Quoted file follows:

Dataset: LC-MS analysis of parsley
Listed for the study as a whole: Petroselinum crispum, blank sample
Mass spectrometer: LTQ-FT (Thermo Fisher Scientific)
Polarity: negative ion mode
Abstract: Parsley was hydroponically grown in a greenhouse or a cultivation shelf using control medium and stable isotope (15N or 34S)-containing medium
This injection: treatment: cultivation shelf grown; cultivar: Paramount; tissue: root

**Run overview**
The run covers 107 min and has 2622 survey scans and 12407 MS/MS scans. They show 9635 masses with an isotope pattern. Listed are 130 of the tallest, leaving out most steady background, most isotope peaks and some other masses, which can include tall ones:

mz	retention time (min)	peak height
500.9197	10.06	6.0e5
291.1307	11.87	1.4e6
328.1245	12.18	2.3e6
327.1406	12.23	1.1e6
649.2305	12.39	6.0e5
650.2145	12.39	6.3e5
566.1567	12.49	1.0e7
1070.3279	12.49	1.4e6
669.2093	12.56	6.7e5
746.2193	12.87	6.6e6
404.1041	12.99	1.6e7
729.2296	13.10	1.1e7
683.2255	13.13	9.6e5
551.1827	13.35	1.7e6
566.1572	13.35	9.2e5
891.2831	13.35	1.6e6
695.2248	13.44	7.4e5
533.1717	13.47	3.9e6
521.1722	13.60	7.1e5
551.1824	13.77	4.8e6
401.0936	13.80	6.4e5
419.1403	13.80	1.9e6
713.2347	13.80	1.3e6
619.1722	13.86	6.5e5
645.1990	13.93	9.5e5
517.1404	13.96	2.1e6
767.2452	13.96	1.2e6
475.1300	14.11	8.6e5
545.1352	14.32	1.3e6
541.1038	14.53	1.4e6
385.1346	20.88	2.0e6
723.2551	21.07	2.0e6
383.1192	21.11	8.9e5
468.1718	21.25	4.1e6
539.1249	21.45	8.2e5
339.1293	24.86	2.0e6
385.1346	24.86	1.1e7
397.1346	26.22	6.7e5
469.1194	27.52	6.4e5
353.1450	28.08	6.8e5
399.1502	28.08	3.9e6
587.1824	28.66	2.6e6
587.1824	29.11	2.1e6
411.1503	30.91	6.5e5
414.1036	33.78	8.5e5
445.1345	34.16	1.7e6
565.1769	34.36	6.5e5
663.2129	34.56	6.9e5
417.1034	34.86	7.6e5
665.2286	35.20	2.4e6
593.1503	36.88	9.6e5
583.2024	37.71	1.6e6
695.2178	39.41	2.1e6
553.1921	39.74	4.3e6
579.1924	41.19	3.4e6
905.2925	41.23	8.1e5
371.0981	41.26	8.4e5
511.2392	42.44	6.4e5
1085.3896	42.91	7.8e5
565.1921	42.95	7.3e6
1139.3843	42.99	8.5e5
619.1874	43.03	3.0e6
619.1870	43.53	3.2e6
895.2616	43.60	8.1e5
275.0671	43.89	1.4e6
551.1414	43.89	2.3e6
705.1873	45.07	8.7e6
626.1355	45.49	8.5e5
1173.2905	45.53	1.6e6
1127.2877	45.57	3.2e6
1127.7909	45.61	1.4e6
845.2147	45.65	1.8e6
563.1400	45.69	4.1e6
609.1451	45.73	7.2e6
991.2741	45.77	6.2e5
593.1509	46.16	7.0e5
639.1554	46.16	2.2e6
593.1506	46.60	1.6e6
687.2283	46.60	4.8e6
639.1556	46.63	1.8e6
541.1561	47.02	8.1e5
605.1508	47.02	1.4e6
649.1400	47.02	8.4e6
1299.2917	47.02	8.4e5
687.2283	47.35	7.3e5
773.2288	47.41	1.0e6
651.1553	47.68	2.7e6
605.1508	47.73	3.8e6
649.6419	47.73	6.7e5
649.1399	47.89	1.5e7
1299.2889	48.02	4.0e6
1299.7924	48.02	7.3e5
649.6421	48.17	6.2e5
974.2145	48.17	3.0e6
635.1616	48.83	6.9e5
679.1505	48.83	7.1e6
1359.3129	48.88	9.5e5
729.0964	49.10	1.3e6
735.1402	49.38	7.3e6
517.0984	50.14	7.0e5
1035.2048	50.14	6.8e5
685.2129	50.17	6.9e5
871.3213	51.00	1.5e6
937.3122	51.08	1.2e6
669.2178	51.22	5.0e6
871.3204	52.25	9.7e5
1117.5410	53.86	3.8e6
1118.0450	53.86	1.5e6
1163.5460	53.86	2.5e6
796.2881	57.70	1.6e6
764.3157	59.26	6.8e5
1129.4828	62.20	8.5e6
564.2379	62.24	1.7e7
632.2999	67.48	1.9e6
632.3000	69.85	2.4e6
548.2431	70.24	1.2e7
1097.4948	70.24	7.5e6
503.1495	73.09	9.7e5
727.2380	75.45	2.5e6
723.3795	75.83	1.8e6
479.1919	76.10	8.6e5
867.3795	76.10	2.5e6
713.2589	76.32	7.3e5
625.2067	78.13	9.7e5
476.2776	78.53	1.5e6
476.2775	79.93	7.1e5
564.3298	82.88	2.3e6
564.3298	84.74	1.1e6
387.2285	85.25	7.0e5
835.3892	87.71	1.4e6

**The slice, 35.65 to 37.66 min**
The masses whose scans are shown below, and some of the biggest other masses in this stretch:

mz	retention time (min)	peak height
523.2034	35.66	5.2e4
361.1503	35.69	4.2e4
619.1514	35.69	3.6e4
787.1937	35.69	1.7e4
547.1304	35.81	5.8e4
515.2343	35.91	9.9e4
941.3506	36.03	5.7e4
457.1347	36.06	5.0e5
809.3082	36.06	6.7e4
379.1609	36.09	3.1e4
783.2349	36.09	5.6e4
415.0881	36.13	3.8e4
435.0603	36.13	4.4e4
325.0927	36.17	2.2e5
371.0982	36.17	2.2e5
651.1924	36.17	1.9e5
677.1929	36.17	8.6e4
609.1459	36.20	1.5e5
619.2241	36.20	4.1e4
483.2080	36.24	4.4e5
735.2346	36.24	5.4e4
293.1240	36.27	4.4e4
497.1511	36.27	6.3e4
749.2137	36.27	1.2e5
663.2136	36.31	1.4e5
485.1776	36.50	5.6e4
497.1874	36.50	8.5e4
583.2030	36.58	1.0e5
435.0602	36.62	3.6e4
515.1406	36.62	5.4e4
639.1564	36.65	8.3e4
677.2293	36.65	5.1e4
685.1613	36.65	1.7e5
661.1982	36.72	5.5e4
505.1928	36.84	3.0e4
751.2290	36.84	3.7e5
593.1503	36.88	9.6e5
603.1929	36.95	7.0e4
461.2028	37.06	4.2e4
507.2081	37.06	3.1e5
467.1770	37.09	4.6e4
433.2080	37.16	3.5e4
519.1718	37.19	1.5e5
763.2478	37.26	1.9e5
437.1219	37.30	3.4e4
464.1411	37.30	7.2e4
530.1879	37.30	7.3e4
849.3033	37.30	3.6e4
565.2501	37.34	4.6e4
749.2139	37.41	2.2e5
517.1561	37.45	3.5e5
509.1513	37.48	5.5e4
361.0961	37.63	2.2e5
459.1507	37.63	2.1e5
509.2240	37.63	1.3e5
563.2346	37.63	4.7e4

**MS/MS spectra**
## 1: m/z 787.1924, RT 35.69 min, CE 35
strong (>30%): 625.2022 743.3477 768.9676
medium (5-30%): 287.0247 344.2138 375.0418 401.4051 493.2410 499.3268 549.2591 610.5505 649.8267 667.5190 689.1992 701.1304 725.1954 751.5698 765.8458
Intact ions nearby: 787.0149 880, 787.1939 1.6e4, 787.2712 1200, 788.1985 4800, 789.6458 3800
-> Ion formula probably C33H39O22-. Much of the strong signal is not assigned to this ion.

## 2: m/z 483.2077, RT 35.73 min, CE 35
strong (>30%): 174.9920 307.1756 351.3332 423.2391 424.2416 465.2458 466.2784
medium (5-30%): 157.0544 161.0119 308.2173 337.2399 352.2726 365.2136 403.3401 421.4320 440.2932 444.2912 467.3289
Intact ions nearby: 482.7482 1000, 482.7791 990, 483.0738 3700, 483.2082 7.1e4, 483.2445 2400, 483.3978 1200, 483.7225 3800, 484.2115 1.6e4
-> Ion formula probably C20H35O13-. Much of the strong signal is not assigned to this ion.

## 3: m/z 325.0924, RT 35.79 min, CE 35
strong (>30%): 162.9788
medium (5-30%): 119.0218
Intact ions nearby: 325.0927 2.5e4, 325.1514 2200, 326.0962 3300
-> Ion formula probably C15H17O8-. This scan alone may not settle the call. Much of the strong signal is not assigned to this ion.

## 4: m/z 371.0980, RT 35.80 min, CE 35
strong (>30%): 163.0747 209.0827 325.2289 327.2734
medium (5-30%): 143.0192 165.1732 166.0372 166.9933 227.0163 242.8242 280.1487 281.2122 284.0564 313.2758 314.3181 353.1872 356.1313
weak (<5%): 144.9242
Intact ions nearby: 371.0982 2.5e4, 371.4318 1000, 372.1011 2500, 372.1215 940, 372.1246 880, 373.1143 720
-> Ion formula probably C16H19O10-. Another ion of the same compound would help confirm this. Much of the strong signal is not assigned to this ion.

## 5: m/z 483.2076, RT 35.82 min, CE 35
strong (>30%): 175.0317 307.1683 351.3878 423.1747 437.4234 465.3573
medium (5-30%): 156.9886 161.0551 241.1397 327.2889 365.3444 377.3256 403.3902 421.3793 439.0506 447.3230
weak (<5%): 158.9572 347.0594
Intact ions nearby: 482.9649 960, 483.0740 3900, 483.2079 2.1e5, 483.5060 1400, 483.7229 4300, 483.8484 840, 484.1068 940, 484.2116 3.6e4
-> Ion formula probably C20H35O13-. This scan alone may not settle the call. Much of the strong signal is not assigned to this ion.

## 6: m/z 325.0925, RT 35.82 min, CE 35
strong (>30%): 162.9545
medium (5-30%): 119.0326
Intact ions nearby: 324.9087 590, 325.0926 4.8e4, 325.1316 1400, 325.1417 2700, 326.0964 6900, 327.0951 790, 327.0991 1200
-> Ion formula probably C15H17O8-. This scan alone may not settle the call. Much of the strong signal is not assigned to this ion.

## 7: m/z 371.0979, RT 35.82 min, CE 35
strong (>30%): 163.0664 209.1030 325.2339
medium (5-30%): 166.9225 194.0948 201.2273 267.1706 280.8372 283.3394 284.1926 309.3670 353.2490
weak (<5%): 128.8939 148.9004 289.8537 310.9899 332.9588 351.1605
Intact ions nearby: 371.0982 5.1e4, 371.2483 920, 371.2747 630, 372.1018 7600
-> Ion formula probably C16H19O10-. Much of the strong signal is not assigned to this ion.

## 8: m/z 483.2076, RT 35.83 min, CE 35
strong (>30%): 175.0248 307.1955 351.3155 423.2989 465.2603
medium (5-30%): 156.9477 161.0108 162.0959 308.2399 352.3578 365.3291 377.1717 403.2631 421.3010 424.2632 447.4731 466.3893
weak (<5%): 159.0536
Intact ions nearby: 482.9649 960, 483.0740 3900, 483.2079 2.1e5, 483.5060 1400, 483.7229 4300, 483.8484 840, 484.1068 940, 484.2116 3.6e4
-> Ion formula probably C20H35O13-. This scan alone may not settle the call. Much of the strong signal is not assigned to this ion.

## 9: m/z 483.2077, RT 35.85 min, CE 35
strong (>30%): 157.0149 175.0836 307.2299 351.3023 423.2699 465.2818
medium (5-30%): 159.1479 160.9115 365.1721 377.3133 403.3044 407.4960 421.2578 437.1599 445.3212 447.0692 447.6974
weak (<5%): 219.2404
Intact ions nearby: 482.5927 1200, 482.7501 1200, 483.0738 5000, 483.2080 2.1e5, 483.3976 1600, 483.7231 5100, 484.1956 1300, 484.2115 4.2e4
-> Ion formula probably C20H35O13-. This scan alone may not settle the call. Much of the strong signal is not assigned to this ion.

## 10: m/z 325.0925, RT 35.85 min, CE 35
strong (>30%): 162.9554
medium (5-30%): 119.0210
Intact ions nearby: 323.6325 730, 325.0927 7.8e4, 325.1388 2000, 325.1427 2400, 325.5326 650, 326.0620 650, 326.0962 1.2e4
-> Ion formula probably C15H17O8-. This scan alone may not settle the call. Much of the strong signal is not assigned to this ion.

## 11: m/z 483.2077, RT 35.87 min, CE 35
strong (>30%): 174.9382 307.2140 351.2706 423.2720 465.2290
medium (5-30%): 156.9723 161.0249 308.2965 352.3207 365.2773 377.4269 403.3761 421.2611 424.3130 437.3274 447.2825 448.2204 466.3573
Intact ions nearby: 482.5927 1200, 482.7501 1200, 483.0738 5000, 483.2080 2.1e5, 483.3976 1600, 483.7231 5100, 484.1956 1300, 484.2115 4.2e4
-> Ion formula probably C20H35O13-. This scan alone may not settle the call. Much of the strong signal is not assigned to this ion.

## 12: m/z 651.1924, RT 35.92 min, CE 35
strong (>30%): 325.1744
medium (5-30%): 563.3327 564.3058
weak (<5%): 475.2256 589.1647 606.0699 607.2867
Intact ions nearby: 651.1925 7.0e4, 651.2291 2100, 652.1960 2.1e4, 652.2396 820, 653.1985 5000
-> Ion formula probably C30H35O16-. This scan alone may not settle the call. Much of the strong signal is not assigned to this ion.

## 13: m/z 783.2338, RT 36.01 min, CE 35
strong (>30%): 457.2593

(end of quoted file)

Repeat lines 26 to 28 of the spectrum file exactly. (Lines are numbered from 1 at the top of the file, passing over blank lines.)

695.2248	13.44	7.4e5
533.1717	13.47	3.9e6
521.1722	13.60	7.1e5